Archive for the ‘dogs’ Category

Busyness, water fear

We’ve had lots going on this week.  My sister Deb has been here to work on her website with me (and blab and shop and eat and go sailing with our brother and hang around with our sister Priscilla), we had a stunning dinner made by Erin of With Vanilla and Honey fame, friends came through on their way home to Minnesota from a summer trip to New Mexico, Monday was B’s 21st birthday, and I can’t even think what else.

It has also been a million degrees in the shade.  Yesterday when we took Buster for a walk he leaned over into the pond for a drink and fell right in.  He hauled himself out and shook off.

Now this is a dog with severe fear of water.  Last year A threw him off the dock to see if he’d figure out that water was OK.  Buster broke all Olympic speed records getting back to shore and wouldn’t come near the dock for the rest of the summer.

Tonight when we took him for a walk, even though he normally takes a drink from the pond, he avoided it completely.  We sat on the cabin porch for a while, and I gave him some water in a pan.  He guzzled it all right down.  My guess is that he won’t be drinking from the pond for a while.  God forbid  he should fall in again.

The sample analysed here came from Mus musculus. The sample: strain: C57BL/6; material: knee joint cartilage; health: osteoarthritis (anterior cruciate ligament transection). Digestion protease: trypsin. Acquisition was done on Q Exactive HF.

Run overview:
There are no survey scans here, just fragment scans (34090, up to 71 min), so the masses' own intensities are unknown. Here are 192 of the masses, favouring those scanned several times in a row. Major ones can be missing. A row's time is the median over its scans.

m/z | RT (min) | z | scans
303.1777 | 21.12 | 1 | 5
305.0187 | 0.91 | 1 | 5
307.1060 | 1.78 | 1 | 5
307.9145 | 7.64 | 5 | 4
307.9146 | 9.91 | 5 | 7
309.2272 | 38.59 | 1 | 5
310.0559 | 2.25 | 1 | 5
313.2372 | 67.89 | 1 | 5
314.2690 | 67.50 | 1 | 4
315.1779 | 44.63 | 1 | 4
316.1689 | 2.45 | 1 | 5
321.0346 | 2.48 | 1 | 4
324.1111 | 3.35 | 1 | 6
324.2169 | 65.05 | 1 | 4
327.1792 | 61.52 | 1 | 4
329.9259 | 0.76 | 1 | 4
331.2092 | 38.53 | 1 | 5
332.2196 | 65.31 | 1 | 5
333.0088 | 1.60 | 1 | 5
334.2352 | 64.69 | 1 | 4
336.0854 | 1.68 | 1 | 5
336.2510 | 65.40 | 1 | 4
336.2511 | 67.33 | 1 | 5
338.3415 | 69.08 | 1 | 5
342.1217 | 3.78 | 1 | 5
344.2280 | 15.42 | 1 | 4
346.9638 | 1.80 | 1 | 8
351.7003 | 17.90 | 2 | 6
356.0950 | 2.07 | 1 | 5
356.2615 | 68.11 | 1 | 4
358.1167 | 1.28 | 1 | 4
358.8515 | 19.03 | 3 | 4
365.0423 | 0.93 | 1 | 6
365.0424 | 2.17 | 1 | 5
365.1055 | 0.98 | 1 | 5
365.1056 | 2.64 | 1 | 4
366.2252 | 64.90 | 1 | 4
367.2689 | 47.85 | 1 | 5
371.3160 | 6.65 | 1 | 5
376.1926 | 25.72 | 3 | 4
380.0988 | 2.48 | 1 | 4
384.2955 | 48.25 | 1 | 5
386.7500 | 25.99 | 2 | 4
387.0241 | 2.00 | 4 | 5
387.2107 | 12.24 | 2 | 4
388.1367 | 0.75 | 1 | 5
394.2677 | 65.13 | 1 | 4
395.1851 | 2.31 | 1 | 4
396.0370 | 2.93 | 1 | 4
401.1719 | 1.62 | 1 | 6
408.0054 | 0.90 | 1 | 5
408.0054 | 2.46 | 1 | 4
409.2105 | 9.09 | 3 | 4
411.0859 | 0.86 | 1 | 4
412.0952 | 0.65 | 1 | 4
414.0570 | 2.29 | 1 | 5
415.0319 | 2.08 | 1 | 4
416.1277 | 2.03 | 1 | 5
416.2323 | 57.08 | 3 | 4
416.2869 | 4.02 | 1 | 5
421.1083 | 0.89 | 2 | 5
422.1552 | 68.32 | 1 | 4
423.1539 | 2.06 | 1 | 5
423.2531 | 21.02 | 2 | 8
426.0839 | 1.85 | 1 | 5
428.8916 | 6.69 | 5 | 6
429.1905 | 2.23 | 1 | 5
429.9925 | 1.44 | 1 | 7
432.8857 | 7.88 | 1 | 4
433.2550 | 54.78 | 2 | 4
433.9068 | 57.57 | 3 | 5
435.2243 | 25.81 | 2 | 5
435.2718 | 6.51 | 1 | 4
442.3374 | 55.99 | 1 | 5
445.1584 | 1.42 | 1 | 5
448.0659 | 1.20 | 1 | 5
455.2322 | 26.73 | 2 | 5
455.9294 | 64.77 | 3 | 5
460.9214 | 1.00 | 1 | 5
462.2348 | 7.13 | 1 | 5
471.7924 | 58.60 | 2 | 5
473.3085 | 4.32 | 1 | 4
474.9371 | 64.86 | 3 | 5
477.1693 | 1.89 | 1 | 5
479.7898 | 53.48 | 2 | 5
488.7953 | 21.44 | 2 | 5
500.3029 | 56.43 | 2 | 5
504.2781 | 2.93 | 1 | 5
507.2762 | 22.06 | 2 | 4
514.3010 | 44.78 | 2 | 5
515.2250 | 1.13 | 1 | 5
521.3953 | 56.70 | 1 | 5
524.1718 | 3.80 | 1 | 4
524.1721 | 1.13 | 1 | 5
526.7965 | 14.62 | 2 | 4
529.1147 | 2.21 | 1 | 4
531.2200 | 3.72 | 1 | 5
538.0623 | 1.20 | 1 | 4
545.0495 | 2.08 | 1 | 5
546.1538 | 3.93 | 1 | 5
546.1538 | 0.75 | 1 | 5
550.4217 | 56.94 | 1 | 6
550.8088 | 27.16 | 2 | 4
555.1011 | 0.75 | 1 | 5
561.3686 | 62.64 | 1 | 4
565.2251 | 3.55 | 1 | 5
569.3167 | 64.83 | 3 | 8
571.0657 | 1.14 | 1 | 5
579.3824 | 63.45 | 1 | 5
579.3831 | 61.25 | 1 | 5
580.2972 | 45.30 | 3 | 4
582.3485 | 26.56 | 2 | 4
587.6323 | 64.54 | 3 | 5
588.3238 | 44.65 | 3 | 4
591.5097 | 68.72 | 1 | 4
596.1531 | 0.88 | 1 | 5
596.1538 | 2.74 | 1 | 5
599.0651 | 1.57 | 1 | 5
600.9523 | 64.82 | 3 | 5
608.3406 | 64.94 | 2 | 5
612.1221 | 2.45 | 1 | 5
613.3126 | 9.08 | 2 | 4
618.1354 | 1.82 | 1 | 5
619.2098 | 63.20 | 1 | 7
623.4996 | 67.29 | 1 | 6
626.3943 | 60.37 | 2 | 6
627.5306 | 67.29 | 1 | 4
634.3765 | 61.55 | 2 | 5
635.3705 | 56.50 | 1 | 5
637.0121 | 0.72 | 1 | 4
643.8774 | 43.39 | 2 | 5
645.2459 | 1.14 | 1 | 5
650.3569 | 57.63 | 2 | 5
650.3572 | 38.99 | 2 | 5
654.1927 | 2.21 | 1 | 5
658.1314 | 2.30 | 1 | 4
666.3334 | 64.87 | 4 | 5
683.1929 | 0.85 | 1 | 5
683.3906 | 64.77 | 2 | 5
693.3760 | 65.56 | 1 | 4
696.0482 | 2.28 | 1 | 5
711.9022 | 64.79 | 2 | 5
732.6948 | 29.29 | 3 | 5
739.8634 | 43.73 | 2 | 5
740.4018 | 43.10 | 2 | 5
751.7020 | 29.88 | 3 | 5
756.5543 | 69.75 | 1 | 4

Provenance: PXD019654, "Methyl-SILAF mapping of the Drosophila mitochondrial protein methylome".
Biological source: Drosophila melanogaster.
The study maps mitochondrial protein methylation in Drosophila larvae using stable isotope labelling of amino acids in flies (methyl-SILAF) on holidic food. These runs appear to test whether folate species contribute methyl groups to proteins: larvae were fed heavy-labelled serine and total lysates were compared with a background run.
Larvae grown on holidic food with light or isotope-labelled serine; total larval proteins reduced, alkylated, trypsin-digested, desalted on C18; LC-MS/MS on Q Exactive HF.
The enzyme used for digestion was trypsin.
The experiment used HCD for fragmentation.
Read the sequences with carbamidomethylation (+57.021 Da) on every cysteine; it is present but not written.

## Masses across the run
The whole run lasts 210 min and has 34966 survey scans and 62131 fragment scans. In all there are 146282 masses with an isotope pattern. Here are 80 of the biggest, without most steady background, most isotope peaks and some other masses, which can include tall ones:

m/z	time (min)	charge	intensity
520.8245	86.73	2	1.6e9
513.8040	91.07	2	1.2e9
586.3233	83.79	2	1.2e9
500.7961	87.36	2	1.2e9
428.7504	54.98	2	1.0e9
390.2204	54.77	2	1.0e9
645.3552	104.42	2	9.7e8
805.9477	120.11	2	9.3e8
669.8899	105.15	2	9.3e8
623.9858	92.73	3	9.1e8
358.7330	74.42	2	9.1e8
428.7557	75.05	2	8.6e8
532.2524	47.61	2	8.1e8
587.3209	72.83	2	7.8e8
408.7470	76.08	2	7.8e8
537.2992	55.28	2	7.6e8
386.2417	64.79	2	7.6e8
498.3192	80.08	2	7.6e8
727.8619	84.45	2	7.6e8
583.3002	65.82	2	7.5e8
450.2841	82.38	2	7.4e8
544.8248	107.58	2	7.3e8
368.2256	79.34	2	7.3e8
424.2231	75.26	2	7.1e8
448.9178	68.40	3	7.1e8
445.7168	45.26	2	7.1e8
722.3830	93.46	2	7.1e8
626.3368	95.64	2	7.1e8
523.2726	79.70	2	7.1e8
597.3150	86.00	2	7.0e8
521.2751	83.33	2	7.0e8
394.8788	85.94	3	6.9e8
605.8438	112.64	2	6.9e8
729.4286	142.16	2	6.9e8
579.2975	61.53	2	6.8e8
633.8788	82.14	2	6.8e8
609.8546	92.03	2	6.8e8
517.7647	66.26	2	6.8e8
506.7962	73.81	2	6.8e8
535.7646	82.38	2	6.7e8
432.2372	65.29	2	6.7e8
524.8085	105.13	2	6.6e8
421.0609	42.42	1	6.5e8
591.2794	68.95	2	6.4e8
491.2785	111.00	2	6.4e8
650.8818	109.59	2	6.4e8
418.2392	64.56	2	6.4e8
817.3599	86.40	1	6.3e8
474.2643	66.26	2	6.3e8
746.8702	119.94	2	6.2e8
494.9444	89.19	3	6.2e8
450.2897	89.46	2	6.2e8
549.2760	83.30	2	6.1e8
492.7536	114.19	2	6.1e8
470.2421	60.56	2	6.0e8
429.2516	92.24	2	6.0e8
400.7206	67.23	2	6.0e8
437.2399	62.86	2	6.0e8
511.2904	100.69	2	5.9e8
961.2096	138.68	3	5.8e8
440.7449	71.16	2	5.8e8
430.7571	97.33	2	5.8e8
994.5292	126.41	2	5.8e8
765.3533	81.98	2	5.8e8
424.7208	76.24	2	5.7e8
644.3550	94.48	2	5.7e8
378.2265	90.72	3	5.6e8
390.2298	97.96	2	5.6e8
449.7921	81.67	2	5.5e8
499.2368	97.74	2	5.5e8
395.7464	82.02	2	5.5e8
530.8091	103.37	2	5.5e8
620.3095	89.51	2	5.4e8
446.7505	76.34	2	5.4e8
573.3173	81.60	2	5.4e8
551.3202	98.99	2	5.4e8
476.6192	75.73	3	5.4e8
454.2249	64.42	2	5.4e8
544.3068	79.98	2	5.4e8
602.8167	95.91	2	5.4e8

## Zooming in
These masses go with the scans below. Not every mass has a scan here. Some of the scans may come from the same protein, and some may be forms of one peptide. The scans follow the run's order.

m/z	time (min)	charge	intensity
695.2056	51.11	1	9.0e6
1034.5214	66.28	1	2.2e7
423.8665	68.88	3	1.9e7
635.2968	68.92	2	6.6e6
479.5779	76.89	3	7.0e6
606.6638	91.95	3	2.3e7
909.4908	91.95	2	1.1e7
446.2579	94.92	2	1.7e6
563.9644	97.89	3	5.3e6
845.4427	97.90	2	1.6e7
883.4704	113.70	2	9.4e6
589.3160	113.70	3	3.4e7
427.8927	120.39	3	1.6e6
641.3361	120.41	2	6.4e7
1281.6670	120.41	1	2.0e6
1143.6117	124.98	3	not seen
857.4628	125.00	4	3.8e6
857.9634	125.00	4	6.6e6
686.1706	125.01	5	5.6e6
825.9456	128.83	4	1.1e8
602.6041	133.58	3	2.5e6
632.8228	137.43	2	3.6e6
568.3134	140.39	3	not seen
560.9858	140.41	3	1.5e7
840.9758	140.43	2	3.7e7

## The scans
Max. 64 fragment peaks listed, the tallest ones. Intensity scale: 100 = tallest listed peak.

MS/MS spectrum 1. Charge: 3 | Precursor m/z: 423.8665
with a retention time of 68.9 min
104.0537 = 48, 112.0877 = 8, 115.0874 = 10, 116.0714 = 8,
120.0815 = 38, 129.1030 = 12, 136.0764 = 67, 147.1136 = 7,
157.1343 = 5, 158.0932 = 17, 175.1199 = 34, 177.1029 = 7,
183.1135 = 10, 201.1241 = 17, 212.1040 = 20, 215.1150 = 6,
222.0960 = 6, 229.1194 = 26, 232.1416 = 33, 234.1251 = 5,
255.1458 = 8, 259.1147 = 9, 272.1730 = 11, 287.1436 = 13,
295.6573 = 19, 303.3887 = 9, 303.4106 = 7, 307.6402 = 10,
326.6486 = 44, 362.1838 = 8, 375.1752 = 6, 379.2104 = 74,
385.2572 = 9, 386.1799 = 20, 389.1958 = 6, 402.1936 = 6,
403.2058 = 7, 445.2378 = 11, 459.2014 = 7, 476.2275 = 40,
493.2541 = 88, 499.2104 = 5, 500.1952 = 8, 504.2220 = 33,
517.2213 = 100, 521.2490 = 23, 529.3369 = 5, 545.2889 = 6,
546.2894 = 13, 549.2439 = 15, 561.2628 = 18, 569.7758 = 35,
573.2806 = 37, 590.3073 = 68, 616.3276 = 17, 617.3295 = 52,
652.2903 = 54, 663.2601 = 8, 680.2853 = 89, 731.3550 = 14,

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Frog wrangling

Have I already mentioned this? I feel it’s a good idea to temper rants about plastic with a little humor.

But first I do want to comment on the excellent question sialias asked about where we recycle the stuff made from recycled plastic. Where indeed? With each successive recycle of plastic the “quality” of the plastic degrades, and it’s no longer recyclable. At least glass, aluminum, and tin can be reclaimed as almost the same level of quality.

Back to the fun. It’s frog-wrangling season! Every day we take a walk around our land with Buster. It’s a way for all of us to get a little exercise and fresh air. We have two ponds, an old round cow pond, and a new pretty one carved out of a ravine. The old pond is perfect, we’ve discovered, for frogs to sit in the sun. Even on a 55 degree day, a few are sitting around the edge getting a nice green tan.  Last year we discovered that Buster enjoyed running around the pond making the frogs leap back into the pond ahead of him.